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Exploring Community Care Systems in Boston Inspired by bell hooks

April 23, 2023

The following is an excerpt. Read the full article on LA Progressive.

The Boston Ujima Project’s assembly All About Love: Community Care Systems asks: What would it take to love and care for the most marginalized people in the city?

By April M. Short

“[O]ne of the most vital ways we sustain ourselves is by building communities of resistance, places where we know we are not alone,” wrote bell hooks in the 1994 book Teaching to Transgress: Education as the Practice of Freedom.

While her work builds on that of Black feminist scholars before her—like Audre Lorde, Alice Walker, and Toni Morrison—hooks’s “legacy is singular in the way she [centers the fight] against structural and institutional oppression” in the importance of community care, as notes Juliette Fekkar in a 2022 article published in Varsity, the independent student newspaper for the University of Cambridge.

All About Love

What would it take to love and care for the most marginalized people in a given community?

This is the question the Boston Ujima Project is asking. The group works to build cooperative economic infrastructure and return wealth to working-class communities of color.

Inspired by bell hooks’s work on “the power of love to reshape systems for the better,” as notes Paige Curtis, culture and communications manager for the Ujima Project, the member-run organization is hosting an assembly called “All About Love: Community Care Systems.” The event, taking place throughout April 2023, draws its name from hooks’s groundbreaking, iconic book.

“bell hooks understood that care is just one component of love,” says Curtis. “In her words, ‘Love is a combination of care, commitment, knowledge, responsibility, respect, and trust.’”

In Boston, as in cities across the U.S. and the world, there is a lack of overarching care for the most marginalized residents. Housing shortages, food insecurity, and the cost-of-living crisis were already significant issues prior to 2020, and many of those issues worsened with the COVID-19 pandemic. The need for better systems of care is likely to deepen in the next decade with the impacts of climate change. The World Economic Forum’s Global Risks Report 2023 assessed a set of serious risks to humans now, as well as risks projected 10 years into the future. It found the most urgent current risk to be the cost-of-living crisis, and the most urgent in 10 years to be the climate crisis.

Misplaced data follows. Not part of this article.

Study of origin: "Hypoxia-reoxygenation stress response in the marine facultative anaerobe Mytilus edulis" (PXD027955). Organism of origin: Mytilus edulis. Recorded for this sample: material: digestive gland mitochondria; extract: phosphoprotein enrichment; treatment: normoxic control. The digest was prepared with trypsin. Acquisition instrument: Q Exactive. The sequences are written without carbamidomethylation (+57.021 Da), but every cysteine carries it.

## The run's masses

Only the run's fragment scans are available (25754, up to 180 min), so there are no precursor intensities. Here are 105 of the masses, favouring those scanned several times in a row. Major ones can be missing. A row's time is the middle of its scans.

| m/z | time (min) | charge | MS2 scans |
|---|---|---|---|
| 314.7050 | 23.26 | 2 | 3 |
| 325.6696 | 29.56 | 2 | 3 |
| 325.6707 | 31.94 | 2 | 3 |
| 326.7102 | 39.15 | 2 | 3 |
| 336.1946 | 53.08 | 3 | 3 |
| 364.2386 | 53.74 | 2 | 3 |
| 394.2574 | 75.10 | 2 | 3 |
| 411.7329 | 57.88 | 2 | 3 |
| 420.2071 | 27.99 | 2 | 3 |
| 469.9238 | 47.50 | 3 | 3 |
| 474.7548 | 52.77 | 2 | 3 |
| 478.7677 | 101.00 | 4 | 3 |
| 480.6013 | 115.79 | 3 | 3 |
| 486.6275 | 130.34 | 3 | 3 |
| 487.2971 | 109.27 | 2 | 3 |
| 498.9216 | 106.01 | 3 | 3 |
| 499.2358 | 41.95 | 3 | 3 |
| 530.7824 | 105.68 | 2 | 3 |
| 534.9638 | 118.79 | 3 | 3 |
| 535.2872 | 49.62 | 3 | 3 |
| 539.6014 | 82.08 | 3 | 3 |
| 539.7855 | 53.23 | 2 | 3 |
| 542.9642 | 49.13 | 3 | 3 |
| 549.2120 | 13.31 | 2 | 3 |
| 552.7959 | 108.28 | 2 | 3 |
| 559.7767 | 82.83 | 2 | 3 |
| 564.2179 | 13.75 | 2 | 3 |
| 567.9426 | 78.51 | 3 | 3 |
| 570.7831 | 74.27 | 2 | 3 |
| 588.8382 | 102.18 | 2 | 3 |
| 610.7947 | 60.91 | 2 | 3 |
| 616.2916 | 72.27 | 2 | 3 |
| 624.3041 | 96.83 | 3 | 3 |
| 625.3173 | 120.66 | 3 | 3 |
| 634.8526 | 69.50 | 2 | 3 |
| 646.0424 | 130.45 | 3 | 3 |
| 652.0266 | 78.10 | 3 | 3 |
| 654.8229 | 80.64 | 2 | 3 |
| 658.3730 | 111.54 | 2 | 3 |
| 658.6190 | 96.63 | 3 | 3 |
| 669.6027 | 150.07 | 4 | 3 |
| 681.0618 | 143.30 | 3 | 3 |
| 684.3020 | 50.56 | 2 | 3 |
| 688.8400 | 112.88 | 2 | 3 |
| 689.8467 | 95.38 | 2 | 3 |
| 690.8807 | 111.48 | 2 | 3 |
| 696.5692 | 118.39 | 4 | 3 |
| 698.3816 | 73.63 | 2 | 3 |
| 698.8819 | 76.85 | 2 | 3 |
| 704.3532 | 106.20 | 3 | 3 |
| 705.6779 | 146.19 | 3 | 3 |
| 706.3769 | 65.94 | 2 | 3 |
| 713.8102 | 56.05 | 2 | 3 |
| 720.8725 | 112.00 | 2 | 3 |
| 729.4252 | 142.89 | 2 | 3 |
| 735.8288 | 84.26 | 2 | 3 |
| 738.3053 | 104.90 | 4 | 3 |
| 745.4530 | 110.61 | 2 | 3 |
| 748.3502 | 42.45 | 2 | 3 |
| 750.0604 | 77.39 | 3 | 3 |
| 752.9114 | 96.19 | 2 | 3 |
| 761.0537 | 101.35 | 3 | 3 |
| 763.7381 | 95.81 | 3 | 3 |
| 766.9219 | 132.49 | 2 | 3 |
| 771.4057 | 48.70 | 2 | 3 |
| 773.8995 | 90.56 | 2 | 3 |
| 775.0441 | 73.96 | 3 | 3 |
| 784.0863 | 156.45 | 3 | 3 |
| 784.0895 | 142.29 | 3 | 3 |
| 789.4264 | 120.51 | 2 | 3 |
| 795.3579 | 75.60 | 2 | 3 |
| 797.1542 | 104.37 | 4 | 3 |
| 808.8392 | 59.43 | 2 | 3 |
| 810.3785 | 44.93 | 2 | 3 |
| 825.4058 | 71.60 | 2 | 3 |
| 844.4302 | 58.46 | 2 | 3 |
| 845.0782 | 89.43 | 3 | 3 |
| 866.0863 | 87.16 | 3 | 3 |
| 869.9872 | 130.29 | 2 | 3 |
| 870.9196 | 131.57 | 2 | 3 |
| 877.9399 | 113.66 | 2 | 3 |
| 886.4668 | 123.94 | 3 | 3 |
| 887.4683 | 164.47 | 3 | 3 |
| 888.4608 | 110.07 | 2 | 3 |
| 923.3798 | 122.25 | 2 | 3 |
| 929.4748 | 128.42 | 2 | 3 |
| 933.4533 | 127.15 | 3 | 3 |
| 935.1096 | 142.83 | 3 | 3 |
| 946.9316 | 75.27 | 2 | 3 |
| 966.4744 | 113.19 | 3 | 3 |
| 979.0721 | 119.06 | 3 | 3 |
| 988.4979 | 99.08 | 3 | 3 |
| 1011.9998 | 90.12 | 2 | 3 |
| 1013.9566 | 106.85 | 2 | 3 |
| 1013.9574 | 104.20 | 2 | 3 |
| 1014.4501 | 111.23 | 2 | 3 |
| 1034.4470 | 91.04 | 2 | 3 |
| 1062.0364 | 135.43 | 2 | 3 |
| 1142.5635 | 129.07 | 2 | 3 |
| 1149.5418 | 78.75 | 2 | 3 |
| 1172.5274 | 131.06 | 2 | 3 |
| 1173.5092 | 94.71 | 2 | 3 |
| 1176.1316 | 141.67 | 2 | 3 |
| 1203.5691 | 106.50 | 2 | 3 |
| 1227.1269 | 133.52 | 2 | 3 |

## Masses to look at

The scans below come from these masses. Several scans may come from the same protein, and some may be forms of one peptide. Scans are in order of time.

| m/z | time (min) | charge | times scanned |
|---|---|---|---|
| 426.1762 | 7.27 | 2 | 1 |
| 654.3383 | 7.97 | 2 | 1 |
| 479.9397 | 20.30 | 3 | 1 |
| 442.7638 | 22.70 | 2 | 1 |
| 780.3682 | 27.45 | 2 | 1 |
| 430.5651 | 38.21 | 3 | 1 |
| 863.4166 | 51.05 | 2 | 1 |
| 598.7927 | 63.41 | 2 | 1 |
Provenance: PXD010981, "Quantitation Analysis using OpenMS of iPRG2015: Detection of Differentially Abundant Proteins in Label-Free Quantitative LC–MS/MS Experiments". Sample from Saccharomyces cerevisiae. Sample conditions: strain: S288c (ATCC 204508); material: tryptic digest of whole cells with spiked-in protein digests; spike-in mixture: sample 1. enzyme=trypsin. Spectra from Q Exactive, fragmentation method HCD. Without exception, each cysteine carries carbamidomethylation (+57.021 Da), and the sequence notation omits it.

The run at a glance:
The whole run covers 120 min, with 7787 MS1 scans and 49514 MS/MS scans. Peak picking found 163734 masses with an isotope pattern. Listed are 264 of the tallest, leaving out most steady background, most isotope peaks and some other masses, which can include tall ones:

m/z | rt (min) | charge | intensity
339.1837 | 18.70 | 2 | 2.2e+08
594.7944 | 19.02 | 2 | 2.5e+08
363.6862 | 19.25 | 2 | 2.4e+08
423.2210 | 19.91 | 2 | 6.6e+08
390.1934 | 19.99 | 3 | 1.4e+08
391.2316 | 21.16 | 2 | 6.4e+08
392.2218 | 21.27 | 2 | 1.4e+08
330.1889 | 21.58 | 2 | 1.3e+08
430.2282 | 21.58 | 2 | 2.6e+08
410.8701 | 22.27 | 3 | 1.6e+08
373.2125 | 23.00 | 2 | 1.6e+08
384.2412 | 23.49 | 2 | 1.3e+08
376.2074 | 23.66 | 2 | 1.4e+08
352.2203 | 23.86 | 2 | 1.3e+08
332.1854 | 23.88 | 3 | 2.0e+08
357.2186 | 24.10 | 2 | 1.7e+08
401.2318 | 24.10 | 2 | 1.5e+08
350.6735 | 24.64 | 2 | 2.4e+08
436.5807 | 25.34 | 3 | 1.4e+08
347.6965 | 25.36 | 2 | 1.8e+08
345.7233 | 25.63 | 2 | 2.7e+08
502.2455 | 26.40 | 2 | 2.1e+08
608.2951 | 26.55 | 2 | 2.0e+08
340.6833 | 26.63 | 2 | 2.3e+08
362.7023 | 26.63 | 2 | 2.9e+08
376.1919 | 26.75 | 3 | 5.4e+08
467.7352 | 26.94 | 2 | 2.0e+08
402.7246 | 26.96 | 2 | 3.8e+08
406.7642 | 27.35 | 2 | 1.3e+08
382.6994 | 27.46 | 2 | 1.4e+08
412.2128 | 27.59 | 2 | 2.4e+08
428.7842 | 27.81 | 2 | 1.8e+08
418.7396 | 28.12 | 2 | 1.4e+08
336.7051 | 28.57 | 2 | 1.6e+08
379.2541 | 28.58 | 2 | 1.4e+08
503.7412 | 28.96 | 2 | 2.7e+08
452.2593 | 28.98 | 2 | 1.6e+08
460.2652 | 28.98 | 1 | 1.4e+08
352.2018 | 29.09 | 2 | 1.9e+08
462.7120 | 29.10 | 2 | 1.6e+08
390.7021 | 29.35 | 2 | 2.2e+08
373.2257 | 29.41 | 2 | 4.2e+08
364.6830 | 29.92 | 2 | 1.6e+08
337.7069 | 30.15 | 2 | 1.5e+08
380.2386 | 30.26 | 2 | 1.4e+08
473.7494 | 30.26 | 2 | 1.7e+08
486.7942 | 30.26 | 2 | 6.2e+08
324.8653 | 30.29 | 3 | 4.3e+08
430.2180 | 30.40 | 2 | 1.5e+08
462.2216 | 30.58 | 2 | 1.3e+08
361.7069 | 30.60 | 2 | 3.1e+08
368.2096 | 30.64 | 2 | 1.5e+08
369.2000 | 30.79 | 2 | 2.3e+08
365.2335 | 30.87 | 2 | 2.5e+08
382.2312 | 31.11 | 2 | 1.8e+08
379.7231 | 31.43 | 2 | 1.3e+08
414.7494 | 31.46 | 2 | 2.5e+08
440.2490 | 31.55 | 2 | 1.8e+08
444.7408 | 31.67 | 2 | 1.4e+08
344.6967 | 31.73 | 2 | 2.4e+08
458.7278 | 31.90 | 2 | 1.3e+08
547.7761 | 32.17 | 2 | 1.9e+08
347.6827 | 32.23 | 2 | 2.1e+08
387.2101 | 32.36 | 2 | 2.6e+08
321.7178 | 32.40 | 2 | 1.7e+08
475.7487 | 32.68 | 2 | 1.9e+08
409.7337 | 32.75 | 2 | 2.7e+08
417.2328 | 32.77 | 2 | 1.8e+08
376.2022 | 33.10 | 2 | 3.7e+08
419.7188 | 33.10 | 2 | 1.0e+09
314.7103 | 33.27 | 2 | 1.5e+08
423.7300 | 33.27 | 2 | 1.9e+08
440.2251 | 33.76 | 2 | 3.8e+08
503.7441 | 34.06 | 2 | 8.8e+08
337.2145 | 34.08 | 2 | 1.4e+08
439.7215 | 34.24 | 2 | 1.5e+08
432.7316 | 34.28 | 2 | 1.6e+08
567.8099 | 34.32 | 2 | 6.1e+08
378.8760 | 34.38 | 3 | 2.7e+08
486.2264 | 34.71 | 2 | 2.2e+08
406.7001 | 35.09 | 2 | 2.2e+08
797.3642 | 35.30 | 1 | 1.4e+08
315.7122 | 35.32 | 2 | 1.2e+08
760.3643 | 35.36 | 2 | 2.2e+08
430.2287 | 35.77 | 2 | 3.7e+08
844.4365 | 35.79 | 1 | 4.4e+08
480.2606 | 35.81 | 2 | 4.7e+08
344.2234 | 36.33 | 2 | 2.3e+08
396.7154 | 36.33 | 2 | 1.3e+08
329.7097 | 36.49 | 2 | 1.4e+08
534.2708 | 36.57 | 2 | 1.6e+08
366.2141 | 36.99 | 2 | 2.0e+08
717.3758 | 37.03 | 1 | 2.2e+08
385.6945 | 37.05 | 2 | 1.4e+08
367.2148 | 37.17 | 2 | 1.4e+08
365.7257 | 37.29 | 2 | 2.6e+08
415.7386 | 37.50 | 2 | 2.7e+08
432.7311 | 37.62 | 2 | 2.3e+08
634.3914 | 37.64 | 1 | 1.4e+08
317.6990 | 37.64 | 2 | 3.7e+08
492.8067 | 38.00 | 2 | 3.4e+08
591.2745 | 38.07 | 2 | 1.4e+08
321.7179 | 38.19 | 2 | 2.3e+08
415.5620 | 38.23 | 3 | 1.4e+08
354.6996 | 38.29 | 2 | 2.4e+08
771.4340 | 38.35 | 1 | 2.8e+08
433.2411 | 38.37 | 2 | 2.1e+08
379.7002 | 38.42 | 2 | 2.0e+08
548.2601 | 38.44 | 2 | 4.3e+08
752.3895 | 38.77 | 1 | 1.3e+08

Curtis says while COVID-19 has exposed the financial hardships of residents and businesses in the city, even before the pandemic, the Ujima Project’s members and supporters put together a mutual aid fund to offer support to those in need, “governed by mutual respect for our collective well-being.”

Click here to read the full article on LA Progressive.

April M. Short is an editor, journalist, and documentary editor and producer. She is a co-founder of the Observatory, where she is the Local Peace Economy editor, and she is a writing fellow at the Independent Media Institute. Previously, she was a managing editor at AlterNet as well as an award-winning senior staff writer for Good Times, a weekly newspaper in Santa Cruz, California. Her work has been published with the San Francisco Chronicle, In These Times, LA Yoga, Pressenza, the Conversation, Salon, and many other publications.

Chief Correspondent, Writing Fellow for Local Peace Economy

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